Save the docker-compose.yml file and start the Grid using the command:
docker-compose up -d
This will pull and run the images, hub, and nodes. The nodes will start communicating with the hub. You can check whether everything is running fine with the command:
docker ps -a
If you want to increase the number of browser containers, you can use the command:
docker-compose scale chrome=5
Now you can check Grid console: http://[yourMachineIP]:4444/grid/console.
Docker Compose deploys grid on a single machine only, so it has performance limitations.
To avoid this problem, we can deploy the hub and nodes on different machines using Docker Swarm.
Deploying Selenium Grid on Multi-Host Environments Using Docker Swarm
Using Docker Swarm, we can deploy Grid on multiple machines as a cluster, which solves the performance issue.
To provision a Docker Swarm cluster, you need to add separate machines with sufficient memory for each browser container. You can manually set up machines in your test lab with Docker installed on each machine, or you can also use the docker-machine command to set up Docker hosts on your local machine, datacenter, or in the cloud like AWS/Azure. To know more about Docker Machine, please visit: https://docs.docker.com/machine/overview/
Initializing the Manager Node
To initialize Docker Swarm, run this command on one of the hosts:
docker swarm init --advertise-addr <manager-ip>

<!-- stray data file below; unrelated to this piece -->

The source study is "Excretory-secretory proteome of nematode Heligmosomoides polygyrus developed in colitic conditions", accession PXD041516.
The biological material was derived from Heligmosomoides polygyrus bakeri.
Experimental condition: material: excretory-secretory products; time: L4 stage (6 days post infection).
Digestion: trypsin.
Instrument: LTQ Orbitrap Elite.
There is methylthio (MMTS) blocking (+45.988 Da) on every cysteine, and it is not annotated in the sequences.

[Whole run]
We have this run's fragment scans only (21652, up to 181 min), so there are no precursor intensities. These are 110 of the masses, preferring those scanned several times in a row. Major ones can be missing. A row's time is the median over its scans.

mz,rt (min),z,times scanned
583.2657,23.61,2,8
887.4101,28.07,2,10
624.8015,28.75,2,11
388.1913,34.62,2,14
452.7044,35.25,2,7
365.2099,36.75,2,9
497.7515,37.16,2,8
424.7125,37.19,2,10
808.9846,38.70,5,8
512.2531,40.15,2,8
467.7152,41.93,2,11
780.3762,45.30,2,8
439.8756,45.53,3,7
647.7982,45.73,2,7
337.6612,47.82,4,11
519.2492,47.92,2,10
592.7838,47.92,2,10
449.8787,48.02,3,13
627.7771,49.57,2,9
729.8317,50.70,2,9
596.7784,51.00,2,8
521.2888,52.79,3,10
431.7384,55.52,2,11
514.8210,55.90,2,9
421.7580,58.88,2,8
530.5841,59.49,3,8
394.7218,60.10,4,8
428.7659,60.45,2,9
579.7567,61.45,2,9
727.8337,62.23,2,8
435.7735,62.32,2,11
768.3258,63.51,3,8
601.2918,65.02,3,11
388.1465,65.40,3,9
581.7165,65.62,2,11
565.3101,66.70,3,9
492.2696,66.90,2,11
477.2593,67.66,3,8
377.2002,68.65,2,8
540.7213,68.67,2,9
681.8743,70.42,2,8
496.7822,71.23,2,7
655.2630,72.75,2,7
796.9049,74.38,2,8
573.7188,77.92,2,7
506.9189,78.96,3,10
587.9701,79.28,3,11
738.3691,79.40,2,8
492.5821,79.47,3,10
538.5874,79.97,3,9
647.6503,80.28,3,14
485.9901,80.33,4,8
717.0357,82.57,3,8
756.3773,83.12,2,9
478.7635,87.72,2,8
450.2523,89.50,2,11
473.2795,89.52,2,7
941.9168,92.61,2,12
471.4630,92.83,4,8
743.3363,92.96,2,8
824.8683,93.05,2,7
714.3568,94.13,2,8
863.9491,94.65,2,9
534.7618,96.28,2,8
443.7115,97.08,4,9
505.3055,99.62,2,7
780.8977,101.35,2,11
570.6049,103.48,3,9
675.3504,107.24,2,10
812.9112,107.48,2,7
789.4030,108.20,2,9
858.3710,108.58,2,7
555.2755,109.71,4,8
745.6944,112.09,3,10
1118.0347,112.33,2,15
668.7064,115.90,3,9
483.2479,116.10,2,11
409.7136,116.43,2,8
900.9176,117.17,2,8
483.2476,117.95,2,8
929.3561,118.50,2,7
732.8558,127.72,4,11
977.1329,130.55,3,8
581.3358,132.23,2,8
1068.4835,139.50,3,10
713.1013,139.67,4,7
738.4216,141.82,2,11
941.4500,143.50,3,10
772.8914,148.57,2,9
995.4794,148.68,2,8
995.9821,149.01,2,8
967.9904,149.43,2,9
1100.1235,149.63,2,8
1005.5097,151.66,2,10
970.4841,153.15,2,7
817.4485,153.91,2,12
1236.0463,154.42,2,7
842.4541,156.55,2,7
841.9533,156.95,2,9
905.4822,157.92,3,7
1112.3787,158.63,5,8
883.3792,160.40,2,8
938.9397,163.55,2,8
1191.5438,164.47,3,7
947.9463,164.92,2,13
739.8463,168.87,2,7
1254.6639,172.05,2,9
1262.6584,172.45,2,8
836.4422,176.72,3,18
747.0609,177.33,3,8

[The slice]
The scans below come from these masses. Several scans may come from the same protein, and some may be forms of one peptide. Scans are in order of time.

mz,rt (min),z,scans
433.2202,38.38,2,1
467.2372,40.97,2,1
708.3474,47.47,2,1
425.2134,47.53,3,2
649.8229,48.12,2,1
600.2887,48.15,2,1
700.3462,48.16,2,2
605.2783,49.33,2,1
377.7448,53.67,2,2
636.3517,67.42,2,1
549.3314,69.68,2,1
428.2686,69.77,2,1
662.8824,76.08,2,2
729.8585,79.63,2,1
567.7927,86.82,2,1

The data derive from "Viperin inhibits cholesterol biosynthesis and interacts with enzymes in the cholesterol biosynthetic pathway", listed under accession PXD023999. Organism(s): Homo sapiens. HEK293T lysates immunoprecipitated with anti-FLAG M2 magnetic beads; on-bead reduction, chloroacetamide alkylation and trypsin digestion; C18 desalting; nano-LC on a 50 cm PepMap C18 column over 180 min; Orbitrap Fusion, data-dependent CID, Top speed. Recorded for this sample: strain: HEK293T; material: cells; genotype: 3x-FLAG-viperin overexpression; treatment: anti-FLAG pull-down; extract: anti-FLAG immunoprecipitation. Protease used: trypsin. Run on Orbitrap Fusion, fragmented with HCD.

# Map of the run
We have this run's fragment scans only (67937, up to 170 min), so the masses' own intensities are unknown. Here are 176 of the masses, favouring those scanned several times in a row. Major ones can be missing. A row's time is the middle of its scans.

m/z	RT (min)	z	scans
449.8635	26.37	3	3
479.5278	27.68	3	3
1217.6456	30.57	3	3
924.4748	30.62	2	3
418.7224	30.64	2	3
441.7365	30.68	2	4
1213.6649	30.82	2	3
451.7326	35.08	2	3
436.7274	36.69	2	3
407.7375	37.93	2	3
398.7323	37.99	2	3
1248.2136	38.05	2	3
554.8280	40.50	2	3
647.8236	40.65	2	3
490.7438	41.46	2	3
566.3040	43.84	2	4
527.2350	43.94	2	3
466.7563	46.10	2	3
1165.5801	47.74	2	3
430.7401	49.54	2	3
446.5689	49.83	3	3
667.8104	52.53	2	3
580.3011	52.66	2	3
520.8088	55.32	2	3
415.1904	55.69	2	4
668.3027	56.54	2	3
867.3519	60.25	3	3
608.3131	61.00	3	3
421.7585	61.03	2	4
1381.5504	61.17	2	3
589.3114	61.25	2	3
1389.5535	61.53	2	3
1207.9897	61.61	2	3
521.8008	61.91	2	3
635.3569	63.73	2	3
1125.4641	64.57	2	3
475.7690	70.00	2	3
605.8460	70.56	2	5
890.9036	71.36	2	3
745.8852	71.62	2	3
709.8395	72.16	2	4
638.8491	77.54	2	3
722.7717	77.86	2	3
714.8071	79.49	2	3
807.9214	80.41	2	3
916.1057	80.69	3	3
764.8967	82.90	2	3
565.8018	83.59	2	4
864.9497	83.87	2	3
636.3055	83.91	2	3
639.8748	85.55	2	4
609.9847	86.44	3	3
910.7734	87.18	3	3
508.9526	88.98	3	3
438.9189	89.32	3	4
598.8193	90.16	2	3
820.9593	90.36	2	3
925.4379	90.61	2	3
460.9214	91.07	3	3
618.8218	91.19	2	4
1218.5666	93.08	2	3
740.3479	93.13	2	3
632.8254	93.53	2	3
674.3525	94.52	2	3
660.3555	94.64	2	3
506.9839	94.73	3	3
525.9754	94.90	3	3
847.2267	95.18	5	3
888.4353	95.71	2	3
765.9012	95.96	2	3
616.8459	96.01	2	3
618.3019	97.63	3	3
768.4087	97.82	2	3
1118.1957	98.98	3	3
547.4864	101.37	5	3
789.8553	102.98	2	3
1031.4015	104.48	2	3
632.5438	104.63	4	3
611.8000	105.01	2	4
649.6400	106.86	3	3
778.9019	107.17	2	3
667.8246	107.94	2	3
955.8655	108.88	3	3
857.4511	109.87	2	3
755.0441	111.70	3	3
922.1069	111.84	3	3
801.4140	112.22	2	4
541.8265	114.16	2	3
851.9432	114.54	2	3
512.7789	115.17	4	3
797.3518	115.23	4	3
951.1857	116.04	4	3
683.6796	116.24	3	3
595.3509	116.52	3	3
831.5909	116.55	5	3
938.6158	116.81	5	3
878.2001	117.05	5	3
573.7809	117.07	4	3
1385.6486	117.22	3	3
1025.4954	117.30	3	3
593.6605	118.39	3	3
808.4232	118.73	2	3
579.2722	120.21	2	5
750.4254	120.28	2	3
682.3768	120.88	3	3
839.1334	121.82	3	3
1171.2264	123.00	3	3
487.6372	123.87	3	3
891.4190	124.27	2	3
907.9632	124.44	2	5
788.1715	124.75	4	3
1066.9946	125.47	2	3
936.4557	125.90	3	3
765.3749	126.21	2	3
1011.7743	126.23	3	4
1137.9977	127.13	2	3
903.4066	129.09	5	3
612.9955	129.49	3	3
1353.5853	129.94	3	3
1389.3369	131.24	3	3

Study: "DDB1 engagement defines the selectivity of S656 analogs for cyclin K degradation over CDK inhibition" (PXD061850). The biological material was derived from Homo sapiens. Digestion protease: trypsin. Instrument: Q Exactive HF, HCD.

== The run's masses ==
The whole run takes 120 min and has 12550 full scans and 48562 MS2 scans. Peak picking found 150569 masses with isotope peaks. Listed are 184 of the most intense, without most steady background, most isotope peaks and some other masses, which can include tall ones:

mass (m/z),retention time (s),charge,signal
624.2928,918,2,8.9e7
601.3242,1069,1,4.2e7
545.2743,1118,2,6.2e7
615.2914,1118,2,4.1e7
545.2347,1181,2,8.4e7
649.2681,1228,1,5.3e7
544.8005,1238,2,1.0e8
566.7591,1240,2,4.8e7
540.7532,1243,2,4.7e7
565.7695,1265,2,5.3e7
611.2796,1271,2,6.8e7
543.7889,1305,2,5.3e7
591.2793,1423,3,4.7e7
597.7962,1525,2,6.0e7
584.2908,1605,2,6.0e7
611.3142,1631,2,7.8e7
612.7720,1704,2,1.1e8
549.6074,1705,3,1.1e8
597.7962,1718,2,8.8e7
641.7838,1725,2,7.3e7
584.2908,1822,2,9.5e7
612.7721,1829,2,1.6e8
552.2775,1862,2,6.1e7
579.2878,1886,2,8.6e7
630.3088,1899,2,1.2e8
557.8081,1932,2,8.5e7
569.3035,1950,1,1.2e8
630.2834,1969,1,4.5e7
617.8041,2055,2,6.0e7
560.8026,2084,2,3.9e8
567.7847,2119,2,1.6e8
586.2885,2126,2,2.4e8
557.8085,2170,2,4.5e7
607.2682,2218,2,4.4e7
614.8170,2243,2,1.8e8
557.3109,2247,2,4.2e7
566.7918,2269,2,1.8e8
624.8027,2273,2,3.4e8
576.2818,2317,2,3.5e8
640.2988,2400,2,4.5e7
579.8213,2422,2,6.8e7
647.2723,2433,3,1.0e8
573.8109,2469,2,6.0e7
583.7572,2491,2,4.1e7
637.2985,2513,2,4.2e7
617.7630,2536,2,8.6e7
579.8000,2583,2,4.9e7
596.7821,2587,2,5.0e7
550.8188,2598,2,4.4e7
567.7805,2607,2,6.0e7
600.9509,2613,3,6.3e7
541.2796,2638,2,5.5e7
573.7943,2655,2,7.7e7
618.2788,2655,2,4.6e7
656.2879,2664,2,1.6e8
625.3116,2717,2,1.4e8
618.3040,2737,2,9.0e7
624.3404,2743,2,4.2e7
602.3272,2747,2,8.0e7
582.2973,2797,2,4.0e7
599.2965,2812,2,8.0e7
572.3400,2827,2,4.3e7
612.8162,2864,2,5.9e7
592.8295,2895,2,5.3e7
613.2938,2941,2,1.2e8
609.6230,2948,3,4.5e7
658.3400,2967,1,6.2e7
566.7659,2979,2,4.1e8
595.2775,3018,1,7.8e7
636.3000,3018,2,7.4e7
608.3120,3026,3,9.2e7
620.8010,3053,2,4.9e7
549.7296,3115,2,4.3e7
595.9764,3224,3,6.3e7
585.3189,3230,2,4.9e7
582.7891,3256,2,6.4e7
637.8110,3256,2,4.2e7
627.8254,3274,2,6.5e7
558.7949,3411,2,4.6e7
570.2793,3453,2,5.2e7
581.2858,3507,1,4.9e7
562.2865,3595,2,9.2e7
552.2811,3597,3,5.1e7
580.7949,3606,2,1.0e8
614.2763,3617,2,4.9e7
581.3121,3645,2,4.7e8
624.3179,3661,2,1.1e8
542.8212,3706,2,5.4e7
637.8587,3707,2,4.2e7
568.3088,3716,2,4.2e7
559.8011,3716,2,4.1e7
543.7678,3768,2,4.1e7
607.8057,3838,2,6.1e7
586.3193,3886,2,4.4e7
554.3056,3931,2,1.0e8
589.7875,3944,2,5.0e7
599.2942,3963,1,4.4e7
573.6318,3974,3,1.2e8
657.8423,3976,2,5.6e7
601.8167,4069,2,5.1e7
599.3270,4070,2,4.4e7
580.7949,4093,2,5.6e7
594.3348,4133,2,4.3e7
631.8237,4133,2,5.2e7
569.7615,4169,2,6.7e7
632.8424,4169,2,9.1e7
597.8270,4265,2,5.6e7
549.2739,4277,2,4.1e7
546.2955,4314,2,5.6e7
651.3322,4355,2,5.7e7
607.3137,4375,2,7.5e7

You will see this output:
Add Worker Nodes to the Swarm
Run this command on the worker node to join the swarm cluster:
docker swarm join --token <token>
You can add a maximum of two nodes in this case to the cluster each for Chrome and Firefox.
Check if all nodes have been added to the cluster by running this command on the Swarm manager:
docker node ls
Your cluster is ready to deploy Selenium Grid.
Create a YAML File to Deploy Selenium Grid
Create a docker-compose.yml file on the machine that you want to set up as a Grid hub.
This file looks similar to the one we created in th Docker Compose section, but it has some extra configuration to tell Docker to deploy Grid in swarm mode.
Links will not be used in this case. Instead, nodes will be communicated to the hub using their HOSTNAMEs, which are provided in SE_OPTS to entry_opint.sh on each Selenium node. The Entry_point.sh file is available on each node to start the node and allow it to communicate to the hub. This is just like configuring a Selenium node using a JSON file.
Deploy Selenium Grid on Docker swarm
Run a command where you have the .yml file or provide the file path using the –compose-file parameter:
docker stack deploy -c docker-compose.yml selenium
You can check if all services are running on nodes using this command:
docker service ls
See? Selenium Grid is running on the swarm using http://[manager-ip]:4444/grid/console
You can also scale browser containers using this command on the Swarm manager:
docker service scale chrome=5
Selenium Grid is now ready to run scripts in parallel without any performance issues.
Published at DZone with permission of Milind Gholap , DZone MVB. See the original article here.
Opinions expressed by DZone contributors are their own.